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Alex Rodriguez gets a hit, but not against a righty

Oct 14, 2012, 8:29 PM EDT

Alex Rodriguez AP

Alex Rodriguez came up with his first hit since Game 4 of the ALDS when he singled off reliever Phil Coke in the ninth inning Sunday against the Tigers. But hitting left-handers hasn’t been a real problem for him at any point this season.

In his three at-bats against righty Anibal Sanchez today, Rodriguez struck out twice and lined out to left field. He’s 0-for-18 with 12 strikeouts and a walk versus right-handers in the postseason.

And now, assuming he starts, Rodriguez will face the postseason’s best righty of all when the Tigers throw Justin Verlander in Game 3 Tuesday in Detroit.

One imagines Rodriguez will play third base once again. After all, he went 4-for-6 with two homers against Verlander during the regular season. He’s 8-for-24 with three homers lifetime versus the 2011 AL MVP.

Still, it seems like Rodriguez hasn’t gotten around on a good fastball from a right-hander in weeks. Sanchez had an easy time with him for two at-bats today before giving him an offspeed pitch he could handle in his third plate appearance. To his credit, Rodriguez hit it hard, only to see it end up in Quintin Berry‘s glove. Even so, it was a pitch Rodriguez may well have taken out of the park a year or two ago.

  1. proudlycanadian - Oct 14, 2012 at 8:46 PM

    Leave Arod alone. Do not forget that he was unable to swing the bat for several weeks after he broke his hand. Once the hand healed, he essentially had to begin spring training again in the middle of the season. I doubt that many hitters hit well when they come back from that type of injury. One example that I am well aware of this season is Jay’s catcher J. P. Arencibia. Arencibia had been hot when his hand was broken. Once he came back, he struggled with his timing and was not the same hitter as he had been prior to the injury.

    • weaselpuppy - Oct 14, 2012 at 9:06 PM


    • frank433 - Oct 14, 2012 at 9:15 PM

      It’s the playoffs. It’s the biggest stage of the year. He’s paid to hit. He isn’t hitting. All that adds up to a reason to pile on until he breaks out.

  2. xjokerz - Oct 14, 2012 at 8:55 PM

    More importantly, he makes 30 million a year.. is in a serious decline and bascially makes 60,000 everytime he steps up to AB
    i hope watching Aroid swing and miss for the next 5 years translates to 60,000 an AB…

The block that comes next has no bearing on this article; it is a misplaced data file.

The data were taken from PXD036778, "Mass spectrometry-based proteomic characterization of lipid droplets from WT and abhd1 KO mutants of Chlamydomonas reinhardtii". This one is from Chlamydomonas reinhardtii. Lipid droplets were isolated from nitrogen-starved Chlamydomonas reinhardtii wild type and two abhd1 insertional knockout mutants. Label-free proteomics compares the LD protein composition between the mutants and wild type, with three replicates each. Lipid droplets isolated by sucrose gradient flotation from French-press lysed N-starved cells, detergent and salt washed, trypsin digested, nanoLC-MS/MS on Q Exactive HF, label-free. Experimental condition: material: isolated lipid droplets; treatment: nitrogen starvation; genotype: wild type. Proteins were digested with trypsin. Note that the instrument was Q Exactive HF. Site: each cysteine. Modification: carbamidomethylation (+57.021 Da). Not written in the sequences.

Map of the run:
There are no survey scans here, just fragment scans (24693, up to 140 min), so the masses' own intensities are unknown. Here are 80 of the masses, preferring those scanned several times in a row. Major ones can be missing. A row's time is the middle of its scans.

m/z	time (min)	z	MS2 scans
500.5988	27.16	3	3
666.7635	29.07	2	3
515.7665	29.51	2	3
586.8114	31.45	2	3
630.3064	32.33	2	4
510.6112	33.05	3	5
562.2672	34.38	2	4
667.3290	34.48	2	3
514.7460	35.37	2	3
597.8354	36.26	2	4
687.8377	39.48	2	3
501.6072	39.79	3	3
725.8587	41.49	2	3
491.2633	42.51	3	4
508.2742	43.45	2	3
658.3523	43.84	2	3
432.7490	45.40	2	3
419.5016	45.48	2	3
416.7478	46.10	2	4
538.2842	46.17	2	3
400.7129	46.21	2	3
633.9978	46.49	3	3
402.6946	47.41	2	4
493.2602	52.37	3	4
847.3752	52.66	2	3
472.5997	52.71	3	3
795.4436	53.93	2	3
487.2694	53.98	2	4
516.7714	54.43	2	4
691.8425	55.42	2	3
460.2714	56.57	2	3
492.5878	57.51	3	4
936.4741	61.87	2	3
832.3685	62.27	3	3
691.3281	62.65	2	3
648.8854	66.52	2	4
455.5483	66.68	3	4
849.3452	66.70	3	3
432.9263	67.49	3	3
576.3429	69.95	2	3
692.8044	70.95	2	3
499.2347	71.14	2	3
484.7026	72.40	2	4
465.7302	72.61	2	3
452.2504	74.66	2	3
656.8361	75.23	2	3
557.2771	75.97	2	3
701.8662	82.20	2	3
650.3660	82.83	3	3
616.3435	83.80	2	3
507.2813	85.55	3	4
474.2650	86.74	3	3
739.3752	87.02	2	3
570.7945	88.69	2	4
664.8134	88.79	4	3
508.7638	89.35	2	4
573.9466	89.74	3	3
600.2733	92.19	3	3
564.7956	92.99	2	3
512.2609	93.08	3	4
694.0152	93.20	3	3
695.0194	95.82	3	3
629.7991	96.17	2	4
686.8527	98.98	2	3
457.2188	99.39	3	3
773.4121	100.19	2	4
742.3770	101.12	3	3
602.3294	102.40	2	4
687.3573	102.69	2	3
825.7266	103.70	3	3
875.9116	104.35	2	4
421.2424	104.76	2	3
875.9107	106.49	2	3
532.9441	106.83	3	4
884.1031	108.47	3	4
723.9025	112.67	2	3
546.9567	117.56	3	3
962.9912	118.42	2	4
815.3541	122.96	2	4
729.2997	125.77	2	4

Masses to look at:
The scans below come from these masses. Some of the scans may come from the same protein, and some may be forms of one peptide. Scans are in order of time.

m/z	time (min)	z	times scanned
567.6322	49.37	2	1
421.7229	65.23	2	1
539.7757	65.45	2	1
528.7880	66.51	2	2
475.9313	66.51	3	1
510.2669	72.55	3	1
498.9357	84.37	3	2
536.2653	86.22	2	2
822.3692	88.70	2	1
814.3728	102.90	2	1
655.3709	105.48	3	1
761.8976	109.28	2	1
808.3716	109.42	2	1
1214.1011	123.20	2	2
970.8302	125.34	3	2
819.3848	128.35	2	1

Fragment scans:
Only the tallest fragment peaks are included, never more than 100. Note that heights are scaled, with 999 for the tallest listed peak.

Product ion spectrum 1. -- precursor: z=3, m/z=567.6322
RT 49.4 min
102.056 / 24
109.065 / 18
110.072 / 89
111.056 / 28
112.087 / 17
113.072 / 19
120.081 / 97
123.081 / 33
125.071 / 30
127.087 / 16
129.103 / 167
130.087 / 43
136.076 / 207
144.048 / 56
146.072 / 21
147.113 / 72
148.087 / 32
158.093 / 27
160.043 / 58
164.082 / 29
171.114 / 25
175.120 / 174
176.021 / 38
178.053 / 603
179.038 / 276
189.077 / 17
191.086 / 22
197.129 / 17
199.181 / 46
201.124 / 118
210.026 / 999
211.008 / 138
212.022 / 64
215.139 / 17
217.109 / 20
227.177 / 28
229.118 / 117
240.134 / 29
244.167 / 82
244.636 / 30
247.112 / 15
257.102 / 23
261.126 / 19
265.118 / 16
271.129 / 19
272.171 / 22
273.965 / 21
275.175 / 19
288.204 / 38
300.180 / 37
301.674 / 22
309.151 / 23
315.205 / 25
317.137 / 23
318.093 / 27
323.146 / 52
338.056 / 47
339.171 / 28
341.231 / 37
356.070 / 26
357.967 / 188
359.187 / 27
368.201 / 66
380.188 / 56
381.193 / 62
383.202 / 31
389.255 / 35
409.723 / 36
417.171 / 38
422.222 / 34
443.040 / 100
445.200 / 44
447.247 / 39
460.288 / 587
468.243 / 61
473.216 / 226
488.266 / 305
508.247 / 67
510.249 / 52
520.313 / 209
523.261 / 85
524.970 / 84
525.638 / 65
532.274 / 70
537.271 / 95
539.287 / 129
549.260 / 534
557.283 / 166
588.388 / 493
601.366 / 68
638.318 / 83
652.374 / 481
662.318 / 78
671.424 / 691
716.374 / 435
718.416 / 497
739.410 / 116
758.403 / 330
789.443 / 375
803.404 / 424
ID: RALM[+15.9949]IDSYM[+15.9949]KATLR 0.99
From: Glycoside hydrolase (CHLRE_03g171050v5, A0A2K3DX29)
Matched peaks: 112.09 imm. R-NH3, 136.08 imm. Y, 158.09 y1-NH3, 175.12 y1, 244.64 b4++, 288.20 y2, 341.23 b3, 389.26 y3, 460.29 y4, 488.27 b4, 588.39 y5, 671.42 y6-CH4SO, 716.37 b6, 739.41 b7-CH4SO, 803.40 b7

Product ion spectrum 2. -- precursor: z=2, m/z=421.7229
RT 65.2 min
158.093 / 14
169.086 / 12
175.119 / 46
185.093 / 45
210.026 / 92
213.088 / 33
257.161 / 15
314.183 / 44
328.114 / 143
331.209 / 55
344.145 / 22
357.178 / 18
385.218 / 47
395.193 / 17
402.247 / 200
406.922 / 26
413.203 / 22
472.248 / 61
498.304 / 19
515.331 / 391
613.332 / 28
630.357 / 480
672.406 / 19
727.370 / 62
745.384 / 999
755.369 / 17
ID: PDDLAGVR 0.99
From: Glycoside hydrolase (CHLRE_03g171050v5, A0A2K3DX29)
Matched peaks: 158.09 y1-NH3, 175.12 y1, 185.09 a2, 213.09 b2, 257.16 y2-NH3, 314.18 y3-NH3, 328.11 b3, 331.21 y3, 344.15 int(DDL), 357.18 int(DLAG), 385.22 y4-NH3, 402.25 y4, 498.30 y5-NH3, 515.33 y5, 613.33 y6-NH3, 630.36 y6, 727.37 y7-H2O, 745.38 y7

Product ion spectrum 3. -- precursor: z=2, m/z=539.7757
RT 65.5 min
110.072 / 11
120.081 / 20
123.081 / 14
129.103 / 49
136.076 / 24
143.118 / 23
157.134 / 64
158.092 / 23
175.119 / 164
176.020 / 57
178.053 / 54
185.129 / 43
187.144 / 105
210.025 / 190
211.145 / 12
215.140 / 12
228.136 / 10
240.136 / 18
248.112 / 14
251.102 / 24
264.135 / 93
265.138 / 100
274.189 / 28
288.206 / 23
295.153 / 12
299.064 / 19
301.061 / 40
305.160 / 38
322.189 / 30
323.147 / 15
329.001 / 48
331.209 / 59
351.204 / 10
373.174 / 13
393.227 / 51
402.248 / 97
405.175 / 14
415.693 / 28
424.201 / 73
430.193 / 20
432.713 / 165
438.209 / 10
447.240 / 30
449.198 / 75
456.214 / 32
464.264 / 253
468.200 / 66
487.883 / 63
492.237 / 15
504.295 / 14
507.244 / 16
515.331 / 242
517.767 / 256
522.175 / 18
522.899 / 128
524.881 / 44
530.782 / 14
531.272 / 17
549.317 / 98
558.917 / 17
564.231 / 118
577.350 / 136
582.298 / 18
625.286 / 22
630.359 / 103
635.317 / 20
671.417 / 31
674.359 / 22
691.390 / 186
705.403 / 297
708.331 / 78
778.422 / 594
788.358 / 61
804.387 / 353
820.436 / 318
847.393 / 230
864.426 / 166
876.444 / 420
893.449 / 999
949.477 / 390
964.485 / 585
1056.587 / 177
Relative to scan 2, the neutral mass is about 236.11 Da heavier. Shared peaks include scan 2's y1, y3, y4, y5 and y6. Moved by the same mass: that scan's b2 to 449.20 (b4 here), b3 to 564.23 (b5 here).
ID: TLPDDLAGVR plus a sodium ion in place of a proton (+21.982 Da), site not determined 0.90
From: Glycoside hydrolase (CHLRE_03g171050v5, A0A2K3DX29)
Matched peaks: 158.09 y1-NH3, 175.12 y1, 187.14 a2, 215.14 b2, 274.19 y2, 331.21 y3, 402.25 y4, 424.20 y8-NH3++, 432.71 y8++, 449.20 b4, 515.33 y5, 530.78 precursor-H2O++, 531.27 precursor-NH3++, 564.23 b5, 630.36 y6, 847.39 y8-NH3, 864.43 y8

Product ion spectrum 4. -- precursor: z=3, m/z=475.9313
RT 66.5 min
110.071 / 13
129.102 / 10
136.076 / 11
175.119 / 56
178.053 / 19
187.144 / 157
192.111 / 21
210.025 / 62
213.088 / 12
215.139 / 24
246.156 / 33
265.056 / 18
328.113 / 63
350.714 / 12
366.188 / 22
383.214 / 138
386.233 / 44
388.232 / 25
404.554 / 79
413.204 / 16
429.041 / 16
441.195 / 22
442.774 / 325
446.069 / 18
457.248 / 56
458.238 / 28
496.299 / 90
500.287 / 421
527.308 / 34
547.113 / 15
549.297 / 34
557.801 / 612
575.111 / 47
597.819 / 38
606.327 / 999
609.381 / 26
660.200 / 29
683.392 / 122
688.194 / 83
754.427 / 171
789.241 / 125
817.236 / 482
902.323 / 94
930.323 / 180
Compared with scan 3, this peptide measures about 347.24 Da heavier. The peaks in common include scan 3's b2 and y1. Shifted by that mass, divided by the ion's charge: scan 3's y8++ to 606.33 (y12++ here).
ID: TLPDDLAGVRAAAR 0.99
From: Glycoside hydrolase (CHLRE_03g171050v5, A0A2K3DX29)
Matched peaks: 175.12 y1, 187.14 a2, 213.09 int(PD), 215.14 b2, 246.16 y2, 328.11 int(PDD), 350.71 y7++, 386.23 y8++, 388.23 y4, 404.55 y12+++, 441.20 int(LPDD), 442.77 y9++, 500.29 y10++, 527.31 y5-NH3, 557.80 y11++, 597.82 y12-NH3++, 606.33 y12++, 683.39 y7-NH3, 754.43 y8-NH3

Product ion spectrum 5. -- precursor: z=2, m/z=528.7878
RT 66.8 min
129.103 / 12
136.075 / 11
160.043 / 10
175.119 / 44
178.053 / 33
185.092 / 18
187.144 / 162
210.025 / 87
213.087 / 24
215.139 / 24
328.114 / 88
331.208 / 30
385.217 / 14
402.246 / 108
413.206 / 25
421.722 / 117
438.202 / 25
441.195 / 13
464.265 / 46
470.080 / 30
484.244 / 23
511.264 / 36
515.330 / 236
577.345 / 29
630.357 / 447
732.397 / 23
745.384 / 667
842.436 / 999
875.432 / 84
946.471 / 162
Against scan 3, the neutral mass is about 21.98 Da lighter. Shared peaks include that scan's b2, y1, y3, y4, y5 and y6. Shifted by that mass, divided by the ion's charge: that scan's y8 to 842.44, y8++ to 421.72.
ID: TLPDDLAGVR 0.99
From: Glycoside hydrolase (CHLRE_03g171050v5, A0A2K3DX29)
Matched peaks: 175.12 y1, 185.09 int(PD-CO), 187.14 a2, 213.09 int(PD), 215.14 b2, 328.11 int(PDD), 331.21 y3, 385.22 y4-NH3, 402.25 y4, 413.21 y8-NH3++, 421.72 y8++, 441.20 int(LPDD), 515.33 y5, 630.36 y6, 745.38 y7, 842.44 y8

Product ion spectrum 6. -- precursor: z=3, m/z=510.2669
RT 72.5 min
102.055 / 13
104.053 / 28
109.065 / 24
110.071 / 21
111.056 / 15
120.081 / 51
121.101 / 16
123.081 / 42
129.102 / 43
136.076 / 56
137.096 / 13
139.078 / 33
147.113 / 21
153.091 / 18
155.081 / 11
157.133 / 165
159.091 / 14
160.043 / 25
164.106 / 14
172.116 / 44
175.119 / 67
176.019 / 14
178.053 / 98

enjoy that decline yankee fans, amazing what happens when your body is missing your HGH

  3. hojo20 - Oct 14, 2012 at 9:19 PM

    A-Rod making contact is a start to get out of the slump. Maybe Granderson & Cano will do the same.

  4. itsonlyaspeedbump - Oct 14, 2012 at 9:37 PM

    Yikes, guess the money really does matter. Granderson and Cano have got hardly the same amount of criticism their way despite hitting just as poorly.

    (and yes I do know that Cano has a special HBT article written just for him a few posts ago. I’m talking about the national media in general.)

  5. willclarkgameface - Oct 14, 2012 at 9:57 PM

    You generally want to be able to say that the highest paid player on your team is your best and will save you from drowning a scary slow death. You can’t do that with A-Roid.

    Not only is he typically bad this year in the playoffs, it’s magnified with the benching AND Jeter going down.

    The entire Yankee lineup is tragically bad and all the Tigers need to do is keep the damn ball in the ball park. Keep it away from all batters, don’t the lefties pull it down the line, keep the ball on the ground and you know what? YOU WILL WIN.

    Easy peasy.

    I love watching A-Roid further disintegrate in front of our eyes.

  6. atfinch1984 - Oct 14, 2012 at 10:23 PM

    Alex Rodriguez is not even real. He doesn’t exist.

  7. serbingood - Oct 15, 2012 at 4:31 PM

    Mickey Mantle ended up with a career 298 batting average. His biggest regret was not retiring a year or two earlier so that he could have a 300+ BA.

    Alex will not break Aaron’s or Bond’s HR records. The last 3 years have been one injury after another (knee, hip and hand this year). In fairness, the hand injury was a freak accident that we can’t hold against him.

    Alex is in the twilight of his career. Did the move to 3rd base have anything to do with the decline? We’ll never know.

    Alex, take a long look at Mickey Mantle’s career. See anything similar? Time to think about retiring, maybe after next season. OK?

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